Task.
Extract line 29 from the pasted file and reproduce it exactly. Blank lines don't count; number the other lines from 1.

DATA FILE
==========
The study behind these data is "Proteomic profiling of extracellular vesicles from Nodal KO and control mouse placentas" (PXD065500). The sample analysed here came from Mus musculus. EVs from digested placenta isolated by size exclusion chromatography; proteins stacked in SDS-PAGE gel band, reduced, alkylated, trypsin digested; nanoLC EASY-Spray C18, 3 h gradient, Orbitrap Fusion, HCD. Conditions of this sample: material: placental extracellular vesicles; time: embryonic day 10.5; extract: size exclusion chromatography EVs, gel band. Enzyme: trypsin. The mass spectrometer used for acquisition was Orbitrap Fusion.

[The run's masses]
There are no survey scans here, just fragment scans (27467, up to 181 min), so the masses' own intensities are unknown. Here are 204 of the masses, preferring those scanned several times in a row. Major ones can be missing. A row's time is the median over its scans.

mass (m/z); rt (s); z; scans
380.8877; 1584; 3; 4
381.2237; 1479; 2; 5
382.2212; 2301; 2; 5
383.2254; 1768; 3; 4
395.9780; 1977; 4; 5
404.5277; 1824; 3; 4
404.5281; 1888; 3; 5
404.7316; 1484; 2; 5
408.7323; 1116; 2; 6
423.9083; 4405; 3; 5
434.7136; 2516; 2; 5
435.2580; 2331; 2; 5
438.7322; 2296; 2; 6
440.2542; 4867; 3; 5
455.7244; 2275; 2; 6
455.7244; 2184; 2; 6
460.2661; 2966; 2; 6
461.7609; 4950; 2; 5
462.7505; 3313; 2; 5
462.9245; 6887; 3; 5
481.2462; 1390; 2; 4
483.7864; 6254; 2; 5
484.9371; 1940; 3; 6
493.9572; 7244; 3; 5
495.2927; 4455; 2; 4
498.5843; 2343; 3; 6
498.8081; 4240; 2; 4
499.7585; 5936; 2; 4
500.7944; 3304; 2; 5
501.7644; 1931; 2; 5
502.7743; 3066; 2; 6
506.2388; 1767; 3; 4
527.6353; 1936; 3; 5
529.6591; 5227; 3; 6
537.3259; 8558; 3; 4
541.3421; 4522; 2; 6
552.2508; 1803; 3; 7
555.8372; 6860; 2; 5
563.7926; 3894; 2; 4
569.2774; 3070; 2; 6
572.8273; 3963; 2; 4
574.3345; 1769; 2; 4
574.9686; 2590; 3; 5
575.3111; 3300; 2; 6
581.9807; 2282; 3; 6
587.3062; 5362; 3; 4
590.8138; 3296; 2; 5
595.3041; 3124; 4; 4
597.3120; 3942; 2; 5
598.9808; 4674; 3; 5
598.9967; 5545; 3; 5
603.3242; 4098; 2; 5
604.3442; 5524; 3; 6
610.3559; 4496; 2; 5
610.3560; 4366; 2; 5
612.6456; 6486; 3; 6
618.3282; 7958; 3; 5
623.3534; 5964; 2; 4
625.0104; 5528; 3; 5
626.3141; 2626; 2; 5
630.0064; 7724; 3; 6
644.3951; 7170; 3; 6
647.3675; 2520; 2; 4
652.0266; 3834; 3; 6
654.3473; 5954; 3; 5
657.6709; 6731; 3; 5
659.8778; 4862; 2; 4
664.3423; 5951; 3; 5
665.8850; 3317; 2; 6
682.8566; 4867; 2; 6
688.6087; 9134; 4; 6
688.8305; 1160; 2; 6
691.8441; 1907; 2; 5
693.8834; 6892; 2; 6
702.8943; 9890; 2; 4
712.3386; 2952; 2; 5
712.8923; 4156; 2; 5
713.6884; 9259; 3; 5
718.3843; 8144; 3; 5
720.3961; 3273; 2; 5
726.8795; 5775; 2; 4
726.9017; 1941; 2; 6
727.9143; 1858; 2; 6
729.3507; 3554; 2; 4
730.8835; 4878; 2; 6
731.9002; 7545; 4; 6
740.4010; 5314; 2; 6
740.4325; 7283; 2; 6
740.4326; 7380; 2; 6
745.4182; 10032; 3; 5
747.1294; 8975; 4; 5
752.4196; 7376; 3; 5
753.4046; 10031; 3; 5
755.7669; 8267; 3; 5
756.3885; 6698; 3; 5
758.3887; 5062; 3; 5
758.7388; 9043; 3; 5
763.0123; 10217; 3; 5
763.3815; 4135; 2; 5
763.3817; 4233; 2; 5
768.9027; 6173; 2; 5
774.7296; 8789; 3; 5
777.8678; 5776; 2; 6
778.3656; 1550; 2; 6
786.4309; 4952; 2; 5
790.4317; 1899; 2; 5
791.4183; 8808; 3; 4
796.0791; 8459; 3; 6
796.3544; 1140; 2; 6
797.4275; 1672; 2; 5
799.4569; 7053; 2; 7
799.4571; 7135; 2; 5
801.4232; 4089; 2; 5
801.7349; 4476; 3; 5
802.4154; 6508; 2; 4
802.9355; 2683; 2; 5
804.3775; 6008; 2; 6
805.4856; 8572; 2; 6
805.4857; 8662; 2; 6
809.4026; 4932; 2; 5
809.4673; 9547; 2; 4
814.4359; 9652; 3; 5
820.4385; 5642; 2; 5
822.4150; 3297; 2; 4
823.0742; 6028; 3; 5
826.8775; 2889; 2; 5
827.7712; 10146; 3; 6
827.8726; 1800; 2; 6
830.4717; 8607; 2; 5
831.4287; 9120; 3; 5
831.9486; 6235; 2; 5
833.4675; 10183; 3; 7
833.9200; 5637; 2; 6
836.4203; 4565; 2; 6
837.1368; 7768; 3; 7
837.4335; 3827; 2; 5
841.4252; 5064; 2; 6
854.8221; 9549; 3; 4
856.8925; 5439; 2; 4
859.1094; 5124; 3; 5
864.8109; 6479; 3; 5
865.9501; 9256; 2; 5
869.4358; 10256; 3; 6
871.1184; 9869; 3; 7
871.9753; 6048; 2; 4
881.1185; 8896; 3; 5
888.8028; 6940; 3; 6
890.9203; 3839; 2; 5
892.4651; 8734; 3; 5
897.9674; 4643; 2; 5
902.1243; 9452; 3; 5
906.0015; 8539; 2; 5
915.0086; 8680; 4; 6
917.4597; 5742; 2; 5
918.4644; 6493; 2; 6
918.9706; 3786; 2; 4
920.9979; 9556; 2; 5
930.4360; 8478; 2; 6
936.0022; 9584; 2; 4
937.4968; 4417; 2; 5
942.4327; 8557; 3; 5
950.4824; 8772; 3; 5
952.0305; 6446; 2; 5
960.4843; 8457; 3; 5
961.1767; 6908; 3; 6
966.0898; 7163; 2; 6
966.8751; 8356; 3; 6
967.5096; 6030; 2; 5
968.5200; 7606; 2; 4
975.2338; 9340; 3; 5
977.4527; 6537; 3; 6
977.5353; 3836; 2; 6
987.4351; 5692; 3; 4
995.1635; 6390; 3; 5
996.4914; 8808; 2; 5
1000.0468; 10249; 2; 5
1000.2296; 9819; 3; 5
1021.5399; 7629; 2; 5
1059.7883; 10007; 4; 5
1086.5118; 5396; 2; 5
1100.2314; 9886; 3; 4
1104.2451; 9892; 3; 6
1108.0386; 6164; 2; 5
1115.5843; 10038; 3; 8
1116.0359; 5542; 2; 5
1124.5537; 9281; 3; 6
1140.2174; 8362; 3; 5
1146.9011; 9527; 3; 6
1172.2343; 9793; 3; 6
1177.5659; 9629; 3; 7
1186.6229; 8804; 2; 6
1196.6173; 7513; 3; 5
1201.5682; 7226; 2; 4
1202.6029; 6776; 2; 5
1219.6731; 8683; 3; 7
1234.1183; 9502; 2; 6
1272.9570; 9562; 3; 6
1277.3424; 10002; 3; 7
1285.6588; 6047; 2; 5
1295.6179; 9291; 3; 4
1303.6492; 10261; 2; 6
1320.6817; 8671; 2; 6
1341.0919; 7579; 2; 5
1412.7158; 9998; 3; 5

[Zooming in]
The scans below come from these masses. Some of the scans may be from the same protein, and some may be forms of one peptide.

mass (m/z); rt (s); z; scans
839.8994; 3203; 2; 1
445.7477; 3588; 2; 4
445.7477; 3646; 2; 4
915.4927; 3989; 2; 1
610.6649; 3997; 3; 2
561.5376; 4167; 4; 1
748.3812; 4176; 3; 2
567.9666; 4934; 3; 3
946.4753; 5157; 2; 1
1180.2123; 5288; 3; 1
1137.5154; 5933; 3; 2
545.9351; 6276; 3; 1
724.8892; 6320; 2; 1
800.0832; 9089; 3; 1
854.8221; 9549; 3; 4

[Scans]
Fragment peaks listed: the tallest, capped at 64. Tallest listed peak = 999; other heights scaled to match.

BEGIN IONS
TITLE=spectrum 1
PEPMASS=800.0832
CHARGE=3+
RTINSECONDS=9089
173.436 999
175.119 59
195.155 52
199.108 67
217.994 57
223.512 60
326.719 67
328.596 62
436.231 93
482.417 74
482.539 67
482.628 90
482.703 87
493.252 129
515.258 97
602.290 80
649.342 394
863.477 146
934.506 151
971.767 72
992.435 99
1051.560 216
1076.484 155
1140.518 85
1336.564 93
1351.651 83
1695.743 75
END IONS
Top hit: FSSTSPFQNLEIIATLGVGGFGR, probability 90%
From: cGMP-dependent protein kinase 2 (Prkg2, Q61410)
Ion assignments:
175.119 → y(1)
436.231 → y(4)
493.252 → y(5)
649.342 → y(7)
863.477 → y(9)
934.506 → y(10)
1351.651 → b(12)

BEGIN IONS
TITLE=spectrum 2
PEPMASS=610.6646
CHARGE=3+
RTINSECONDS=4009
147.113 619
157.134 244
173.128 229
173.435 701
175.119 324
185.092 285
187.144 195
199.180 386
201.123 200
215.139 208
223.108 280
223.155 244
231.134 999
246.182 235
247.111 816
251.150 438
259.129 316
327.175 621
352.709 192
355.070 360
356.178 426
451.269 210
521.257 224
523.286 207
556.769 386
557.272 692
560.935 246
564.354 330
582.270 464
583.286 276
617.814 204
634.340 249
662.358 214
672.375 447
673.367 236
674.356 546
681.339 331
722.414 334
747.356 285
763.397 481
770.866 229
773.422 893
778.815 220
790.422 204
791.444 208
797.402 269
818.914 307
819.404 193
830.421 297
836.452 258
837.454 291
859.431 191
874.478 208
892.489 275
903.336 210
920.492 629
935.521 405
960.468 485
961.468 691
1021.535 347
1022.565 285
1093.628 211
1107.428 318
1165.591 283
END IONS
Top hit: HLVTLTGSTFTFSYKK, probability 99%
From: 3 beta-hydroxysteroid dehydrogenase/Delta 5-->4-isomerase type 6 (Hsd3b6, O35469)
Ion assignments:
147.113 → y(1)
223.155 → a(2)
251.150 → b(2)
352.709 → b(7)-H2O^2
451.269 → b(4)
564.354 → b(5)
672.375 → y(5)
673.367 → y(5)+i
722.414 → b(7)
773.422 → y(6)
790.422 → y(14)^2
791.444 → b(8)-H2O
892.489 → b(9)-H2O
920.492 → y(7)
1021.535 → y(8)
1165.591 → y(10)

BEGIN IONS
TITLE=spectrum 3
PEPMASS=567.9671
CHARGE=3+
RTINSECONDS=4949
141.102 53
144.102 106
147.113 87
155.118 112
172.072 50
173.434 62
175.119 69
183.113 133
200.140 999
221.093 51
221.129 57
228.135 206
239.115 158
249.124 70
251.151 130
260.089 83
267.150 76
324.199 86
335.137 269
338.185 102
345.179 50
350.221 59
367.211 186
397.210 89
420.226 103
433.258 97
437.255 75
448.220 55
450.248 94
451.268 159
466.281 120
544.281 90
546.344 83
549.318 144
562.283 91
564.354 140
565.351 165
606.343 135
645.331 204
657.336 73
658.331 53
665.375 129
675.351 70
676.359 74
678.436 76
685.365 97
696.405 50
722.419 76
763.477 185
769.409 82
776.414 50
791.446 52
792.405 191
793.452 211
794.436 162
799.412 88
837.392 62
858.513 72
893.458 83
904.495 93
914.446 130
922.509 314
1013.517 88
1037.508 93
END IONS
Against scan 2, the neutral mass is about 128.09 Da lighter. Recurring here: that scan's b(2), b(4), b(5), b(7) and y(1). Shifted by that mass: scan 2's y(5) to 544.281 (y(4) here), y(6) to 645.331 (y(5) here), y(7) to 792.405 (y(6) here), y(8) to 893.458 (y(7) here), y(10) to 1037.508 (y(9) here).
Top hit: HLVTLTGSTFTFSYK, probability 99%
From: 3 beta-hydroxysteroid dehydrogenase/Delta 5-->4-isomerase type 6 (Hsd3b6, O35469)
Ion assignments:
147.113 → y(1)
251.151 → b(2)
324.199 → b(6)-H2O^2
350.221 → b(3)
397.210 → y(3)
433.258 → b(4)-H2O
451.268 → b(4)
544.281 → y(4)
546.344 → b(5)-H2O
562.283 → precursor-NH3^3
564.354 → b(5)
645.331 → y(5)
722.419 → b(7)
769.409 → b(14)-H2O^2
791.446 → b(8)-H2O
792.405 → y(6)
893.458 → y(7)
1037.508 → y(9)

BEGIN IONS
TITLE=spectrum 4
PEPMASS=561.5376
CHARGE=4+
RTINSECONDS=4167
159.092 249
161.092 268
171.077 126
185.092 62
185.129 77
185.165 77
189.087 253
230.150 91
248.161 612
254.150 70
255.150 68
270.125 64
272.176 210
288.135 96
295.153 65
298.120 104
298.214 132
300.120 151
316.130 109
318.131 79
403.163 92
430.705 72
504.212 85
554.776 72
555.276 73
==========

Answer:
495.2927; 4455; 2; 4